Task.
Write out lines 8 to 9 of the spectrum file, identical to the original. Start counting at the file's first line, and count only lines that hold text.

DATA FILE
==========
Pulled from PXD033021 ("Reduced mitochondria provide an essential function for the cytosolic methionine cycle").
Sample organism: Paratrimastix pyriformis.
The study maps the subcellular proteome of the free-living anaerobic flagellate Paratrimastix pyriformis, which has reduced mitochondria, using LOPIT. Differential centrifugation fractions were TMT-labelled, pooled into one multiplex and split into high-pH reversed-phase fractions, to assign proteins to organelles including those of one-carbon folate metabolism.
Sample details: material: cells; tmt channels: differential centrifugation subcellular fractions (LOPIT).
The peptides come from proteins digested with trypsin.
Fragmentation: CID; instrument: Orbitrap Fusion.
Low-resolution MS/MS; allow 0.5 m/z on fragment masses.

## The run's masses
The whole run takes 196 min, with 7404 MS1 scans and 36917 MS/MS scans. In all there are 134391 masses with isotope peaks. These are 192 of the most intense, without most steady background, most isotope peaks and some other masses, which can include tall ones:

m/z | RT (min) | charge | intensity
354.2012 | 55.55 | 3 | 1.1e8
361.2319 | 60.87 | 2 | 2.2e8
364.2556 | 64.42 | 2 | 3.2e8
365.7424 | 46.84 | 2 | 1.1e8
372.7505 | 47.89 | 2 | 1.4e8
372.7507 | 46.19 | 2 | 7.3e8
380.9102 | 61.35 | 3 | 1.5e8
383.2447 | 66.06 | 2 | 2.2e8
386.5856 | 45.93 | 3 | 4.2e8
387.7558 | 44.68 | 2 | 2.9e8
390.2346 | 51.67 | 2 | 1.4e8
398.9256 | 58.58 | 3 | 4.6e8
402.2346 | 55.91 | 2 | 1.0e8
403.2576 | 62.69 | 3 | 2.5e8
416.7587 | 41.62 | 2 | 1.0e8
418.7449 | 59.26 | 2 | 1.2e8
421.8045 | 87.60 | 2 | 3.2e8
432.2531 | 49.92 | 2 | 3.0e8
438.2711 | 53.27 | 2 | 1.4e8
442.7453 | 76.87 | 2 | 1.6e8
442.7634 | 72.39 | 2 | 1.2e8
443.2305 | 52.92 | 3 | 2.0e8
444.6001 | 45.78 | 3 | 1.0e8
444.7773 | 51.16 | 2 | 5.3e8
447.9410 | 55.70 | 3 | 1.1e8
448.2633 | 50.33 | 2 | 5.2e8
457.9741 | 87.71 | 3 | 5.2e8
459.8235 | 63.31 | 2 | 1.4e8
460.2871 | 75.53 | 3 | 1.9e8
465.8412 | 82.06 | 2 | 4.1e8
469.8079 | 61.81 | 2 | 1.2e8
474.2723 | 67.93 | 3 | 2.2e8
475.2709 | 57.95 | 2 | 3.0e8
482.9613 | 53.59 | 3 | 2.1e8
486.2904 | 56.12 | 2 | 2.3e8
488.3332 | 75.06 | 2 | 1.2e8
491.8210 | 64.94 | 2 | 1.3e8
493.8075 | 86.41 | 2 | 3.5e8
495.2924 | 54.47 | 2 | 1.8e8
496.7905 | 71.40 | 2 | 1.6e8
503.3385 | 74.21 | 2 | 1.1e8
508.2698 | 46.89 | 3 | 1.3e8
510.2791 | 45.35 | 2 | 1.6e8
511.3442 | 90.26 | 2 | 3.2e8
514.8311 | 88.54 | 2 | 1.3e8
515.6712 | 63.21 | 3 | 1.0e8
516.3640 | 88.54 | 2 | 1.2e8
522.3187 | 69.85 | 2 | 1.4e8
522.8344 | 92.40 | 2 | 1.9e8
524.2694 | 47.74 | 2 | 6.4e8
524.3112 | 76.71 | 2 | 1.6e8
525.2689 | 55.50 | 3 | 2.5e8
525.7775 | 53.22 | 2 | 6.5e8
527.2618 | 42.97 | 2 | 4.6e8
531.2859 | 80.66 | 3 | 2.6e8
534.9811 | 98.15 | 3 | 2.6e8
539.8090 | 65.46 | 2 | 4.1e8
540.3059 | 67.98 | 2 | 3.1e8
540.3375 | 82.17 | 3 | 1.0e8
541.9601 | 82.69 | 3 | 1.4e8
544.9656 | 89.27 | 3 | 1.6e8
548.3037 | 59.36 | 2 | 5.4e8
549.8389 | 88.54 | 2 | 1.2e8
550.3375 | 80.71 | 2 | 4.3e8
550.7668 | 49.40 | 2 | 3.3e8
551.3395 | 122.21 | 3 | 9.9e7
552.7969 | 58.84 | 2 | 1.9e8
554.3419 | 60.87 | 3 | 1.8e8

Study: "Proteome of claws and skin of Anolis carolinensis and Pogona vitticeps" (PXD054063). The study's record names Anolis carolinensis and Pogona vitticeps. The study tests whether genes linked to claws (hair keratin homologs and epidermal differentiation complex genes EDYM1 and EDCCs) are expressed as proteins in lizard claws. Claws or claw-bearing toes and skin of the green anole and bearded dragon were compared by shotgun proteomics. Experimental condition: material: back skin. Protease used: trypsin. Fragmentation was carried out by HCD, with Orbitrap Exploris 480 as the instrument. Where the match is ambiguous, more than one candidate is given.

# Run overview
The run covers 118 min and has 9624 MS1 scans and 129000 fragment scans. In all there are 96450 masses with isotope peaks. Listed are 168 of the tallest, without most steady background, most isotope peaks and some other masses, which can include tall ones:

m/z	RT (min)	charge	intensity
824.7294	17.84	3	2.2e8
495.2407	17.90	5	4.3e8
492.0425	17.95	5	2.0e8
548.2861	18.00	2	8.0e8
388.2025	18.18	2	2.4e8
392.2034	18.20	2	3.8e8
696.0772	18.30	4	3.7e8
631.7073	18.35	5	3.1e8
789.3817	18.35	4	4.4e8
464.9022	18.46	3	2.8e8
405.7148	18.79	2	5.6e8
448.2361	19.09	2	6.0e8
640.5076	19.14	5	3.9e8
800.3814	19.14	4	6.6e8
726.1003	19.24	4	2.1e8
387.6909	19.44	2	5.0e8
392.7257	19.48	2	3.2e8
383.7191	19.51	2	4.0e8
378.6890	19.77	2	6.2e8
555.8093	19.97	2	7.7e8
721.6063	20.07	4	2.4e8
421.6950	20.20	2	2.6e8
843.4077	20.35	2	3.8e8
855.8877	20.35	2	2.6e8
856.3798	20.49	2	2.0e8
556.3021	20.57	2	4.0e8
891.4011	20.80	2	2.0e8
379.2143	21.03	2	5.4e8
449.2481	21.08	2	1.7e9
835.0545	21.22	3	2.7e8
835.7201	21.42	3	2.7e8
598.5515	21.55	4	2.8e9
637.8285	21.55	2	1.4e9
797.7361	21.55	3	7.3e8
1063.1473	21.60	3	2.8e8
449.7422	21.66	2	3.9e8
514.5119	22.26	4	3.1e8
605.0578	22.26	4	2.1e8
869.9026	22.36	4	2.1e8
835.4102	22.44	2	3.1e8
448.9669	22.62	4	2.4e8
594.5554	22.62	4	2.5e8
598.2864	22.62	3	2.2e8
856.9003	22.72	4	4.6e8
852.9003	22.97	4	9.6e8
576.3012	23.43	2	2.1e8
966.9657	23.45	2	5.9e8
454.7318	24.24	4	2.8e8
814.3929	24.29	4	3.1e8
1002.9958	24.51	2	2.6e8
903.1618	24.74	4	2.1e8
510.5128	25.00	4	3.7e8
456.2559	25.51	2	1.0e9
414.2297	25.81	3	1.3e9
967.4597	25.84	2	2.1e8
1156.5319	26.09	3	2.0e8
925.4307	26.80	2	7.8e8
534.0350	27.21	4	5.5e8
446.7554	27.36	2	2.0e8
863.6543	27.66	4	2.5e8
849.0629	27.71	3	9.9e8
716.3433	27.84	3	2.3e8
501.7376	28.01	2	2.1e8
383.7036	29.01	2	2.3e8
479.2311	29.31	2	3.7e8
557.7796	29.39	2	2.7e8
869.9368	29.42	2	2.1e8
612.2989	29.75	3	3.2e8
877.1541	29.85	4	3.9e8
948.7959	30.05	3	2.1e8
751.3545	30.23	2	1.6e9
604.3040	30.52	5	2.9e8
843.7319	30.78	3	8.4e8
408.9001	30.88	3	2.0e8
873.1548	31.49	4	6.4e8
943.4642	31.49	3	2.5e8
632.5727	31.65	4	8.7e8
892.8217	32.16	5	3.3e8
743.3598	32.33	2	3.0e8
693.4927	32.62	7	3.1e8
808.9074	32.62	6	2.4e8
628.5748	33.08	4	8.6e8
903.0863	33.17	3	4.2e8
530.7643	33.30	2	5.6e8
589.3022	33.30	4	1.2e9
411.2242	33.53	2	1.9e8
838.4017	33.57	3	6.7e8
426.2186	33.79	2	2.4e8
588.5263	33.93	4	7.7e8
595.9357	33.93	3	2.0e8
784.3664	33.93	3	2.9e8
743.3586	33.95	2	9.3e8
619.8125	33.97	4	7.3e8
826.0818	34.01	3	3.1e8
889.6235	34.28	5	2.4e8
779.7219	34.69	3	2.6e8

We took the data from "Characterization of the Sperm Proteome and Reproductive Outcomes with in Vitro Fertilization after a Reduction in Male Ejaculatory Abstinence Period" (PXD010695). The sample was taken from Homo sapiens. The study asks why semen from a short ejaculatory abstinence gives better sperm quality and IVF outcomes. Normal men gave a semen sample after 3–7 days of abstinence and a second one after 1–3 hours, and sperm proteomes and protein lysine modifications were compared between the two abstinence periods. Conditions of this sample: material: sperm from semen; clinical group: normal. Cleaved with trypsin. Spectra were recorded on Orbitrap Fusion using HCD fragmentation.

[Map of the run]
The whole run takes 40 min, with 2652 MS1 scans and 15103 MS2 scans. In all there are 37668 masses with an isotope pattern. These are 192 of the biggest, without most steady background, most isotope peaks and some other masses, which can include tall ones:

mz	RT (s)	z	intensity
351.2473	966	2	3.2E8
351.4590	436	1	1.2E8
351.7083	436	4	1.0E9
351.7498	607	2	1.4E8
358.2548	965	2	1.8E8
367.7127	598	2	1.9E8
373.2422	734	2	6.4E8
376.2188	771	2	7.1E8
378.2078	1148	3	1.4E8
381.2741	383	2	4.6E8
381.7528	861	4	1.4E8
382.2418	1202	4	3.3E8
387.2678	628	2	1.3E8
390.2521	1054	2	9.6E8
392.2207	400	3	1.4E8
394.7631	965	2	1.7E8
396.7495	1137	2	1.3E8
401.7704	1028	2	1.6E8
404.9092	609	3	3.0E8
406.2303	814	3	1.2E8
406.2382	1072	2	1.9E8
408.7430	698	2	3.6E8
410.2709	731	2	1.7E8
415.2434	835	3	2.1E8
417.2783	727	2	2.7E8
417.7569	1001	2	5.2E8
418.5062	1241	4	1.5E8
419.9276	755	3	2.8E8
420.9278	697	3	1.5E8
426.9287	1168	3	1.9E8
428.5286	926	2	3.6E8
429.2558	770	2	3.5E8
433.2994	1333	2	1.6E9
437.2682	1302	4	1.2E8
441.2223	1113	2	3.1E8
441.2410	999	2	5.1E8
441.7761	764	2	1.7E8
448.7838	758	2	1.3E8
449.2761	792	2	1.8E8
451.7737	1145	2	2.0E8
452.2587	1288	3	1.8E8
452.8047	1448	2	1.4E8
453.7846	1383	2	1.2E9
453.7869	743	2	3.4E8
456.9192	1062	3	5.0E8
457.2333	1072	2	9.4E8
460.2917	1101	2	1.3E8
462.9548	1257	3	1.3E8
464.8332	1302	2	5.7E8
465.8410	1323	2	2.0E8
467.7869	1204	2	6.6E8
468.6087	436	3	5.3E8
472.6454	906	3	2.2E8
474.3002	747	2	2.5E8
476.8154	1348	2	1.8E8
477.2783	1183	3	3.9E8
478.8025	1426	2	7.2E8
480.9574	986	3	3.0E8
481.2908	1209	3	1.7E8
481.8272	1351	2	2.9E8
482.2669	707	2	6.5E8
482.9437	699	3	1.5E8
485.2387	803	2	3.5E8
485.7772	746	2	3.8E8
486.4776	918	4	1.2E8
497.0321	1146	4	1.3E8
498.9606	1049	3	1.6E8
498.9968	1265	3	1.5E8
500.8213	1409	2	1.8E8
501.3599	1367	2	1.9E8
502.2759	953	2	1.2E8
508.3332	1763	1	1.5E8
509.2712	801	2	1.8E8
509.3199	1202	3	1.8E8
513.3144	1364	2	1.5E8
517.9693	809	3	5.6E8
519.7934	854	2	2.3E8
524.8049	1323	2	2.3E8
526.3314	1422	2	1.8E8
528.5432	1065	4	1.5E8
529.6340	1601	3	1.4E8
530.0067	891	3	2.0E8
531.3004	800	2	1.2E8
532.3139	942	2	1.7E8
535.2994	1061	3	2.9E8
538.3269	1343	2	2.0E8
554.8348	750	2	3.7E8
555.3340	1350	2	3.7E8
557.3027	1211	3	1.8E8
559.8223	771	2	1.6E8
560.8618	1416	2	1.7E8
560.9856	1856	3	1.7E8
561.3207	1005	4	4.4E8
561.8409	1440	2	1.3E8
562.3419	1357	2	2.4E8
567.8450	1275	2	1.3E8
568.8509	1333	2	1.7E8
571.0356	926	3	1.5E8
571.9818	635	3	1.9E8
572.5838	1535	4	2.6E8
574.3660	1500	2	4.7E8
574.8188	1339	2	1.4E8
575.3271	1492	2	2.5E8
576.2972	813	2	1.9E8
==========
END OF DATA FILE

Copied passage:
## The run's masses
The whole run takes 196 min, with 7404 MS1 scans and 36917 MS/MS scans. In all there are 134391 masses with isotope peaks. These are 192 of the most intense, without most steady background, most isotope peaks and some other masses, which can include tall ones: